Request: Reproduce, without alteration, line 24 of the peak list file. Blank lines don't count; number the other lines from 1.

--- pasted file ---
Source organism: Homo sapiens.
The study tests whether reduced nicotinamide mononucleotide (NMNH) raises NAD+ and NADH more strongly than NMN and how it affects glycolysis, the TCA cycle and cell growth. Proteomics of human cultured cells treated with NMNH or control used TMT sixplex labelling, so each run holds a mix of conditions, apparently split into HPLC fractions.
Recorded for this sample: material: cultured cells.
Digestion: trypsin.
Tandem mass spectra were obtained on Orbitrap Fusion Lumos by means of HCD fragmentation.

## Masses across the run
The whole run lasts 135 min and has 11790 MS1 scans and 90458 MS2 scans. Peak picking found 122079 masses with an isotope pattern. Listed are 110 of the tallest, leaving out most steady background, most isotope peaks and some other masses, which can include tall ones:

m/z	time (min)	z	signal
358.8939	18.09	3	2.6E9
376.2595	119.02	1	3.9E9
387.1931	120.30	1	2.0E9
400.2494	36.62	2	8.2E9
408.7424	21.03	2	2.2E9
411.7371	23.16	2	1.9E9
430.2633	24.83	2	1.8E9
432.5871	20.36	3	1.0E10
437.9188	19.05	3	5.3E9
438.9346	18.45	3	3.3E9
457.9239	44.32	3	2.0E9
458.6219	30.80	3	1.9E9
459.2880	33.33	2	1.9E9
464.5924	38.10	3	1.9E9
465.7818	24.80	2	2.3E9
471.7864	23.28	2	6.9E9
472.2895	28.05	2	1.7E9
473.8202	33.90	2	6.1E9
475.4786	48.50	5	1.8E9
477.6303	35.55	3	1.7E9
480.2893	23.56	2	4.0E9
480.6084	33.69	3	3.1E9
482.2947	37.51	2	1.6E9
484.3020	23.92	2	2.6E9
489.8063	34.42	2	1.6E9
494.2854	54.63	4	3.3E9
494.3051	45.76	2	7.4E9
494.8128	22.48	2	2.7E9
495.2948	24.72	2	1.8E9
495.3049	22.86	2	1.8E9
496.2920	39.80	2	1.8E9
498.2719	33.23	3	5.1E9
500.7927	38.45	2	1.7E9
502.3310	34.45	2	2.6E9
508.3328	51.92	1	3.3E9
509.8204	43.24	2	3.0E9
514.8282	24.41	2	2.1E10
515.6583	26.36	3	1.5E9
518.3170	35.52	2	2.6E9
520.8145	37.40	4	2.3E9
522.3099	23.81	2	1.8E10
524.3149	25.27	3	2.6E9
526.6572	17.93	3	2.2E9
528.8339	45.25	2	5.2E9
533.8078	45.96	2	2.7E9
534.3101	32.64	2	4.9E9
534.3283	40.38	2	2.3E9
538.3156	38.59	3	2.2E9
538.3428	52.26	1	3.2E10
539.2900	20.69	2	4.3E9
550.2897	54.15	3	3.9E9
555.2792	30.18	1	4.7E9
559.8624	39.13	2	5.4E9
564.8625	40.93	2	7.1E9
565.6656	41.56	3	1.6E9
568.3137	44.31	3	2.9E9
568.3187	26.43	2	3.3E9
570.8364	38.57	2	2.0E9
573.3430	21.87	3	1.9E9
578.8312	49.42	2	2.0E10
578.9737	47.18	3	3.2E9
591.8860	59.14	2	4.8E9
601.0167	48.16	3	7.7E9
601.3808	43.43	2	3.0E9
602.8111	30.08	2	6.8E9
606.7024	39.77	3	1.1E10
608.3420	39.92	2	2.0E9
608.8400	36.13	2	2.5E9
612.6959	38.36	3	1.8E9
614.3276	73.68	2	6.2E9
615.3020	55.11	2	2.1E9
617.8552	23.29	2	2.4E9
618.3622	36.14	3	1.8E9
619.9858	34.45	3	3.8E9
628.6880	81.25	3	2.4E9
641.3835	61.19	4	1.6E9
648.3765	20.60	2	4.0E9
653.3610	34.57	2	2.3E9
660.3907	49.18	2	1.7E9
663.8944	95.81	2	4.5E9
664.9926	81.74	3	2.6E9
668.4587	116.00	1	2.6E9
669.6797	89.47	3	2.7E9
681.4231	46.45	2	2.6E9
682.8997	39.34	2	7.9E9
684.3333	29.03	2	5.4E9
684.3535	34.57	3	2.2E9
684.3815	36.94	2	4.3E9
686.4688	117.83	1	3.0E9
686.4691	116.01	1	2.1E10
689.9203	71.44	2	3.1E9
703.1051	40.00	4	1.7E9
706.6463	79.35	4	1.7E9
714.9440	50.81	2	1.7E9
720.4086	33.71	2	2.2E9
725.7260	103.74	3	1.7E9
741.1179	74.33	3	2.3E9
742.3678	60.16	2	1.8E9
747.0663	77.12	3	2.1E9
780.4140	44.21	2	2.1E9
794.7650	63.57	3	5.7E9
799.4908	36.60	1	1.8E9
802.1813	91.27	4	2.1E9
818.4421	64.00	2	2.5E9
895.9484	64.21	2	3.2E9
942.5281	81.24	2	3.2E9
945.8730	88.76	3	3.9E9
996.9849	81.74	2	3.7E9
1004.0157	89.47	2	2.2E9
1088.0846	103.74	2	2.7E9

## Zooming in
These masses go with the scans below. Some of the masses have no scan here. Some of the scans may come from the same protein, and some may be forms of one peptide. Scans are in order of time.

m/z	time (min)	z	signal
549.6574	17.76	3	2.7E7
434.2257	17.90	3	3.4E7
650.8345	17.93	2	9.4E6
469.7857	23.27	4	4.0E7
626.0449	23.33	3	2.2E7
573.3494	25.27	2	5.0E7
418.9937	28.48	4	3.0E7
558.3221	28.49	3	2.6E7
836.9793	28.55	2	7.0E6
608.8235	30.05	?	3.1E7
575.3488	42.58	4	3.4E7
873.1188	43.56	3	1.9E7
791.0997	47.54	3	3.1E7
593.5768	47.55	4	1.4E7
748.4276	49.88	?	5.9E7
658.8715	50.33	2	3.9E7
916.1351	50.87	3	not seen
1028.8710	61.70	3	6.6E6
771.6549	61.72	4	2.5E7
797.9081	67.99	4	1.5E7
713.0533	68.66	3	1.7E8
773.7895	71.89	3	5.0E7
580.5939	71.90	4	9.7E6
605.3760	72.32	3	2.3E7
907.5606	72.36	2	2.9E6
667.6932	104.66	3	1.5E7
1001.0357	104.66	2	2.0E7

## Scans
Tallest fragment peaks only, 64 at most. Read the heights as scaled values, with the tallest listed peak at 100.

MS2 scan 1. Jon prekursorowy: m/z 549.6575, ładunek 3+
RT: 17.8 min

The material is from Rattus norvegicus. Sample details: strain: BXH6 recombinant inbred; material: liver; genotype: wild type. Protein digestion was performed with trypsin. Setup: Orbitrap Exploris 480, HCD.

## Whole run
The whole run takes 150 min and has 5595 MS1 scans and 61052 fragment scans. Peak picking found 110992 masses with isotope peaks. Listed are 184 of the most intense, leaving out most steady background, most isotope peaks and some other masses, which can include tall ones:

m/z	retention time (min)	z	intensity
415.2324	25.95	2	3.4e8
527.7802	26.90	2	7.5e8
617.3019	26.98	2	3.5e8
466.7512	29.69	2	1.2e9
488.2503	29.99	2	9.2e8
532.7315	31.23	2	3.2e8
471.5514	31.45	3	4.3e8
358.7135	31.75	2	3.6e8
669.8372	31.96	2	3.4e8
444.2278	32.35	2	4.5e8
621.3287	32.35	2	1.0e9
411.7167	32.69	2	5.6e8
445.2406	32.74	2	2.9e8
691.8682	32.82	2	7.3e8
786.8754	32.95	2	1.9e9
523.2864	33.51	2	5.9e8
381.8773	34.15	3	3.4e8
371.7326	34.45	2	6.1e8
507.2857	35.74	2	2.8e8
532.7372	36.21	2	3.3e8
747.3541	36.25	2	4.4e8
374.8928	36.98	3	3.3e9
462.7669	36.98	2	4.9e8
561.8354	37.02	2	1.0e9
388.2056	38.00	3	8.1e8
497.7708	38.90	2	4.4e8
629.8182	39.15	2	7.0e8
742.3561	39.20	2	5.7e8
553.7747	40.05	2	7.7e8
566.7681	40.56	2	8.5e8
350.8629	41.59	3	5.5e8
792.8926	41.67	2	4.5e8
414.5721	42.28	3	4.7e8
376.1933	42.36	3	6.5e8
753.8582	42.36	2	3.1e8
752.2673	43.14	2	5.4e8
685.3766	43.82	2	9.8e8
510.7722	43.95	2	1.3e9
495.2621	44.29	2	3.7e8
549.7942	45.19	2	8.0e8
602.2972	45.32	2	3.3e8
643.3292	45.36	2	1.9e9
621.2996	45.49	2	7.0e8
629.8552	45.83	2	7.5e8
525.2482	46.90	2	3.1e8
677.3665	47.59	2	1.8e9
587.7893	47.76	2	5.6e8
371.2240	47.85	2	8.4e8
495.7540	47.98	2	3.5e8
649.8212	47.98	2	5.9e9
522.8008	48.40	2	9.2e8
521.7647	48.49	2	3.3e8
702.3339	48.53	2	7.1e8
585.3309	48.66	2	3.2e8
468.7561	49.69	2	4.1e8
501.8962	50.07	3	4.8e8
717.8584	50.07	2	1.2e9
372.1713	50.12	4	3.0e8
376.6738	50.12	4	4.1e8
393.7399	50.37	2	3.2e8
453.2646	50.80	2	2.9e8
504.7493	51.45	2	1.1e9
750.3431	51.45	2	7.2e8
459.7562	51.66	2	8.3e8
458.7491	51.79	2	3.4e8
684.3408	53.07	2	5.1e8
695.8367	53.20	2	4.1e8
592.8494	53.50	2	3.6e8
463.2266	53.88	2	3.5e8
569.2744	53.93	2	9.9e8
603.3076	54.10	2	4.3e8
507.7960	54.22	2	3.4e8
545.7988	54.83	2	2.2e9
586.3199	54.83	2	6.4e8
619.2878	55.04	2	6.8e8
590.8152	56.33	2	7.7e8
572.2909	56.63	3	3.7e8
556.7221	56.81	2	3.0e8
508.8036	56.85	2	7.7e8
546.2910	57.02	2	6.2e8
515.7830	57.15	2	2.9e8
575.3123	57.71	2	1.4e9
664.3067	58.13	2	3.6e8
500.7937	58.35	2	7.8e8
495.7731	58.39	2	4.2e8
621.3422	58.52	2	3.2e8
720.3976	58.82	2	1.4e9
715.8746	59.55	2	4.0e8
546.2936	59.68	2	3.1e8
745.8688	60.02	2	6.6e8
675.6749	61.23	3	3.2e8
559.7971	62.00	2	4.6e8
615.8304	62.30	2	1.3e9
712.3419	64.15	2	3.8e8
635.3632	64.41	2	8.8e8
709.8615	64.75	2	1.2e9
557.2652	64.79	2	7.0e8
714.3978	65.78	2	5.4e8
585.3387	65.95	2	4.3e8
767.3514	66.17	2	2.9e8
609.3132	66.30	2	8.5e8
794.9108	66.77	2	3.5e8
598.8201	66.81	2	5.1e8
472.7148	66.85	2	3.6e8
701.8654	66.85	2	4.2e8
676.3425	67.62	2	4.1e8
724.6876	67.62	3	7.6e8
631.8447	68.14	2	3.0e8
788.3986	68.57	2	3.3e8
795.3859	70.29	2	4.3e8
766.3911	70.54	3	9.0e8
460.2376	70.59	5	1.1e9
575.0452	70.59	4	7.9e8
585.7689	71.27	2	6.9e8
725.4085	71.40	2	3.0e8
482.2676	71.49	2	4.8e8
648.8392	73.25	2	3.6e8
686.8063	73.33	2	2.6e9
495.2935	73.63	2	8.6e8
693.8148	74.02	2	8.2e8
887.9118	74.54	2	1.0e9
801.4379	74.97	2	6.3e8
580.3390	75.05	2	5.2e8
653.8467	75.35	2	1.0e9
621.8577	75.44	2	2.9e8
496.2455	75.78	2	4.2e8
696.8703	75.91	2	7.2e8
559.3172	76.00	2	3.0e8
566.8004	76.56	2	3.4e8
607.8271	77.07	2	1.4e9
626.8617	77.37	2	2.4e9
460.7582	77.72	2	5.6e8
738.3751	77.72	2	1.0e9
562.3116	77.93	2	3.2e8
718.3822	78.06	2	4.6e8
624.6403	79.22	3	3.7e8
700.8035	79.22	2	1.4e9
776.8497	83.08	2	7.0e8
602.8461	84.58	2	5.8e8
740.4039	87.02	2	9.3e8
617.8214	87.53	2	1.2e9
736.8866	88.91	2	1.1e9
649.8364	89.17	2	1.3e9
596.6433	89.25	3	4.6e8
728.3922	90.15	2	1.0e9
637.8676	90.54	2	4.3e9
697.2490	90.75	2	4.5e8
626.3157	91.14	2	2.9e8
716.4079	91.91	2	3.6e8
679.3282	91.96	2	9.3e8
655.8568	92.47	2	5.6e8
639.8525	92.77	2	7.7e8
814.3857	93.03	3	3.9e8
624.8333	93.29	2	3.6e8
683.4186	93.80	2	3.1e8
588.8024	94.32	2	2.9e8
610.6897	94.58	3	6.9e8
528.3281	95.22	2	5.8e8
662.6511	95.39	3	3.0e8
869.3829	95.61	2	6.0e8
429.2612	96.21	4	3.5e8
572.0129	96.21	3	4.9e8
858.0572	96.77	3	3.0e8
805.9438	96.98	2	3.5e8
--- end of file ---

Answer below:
471.7864	23.28	2	6.9E9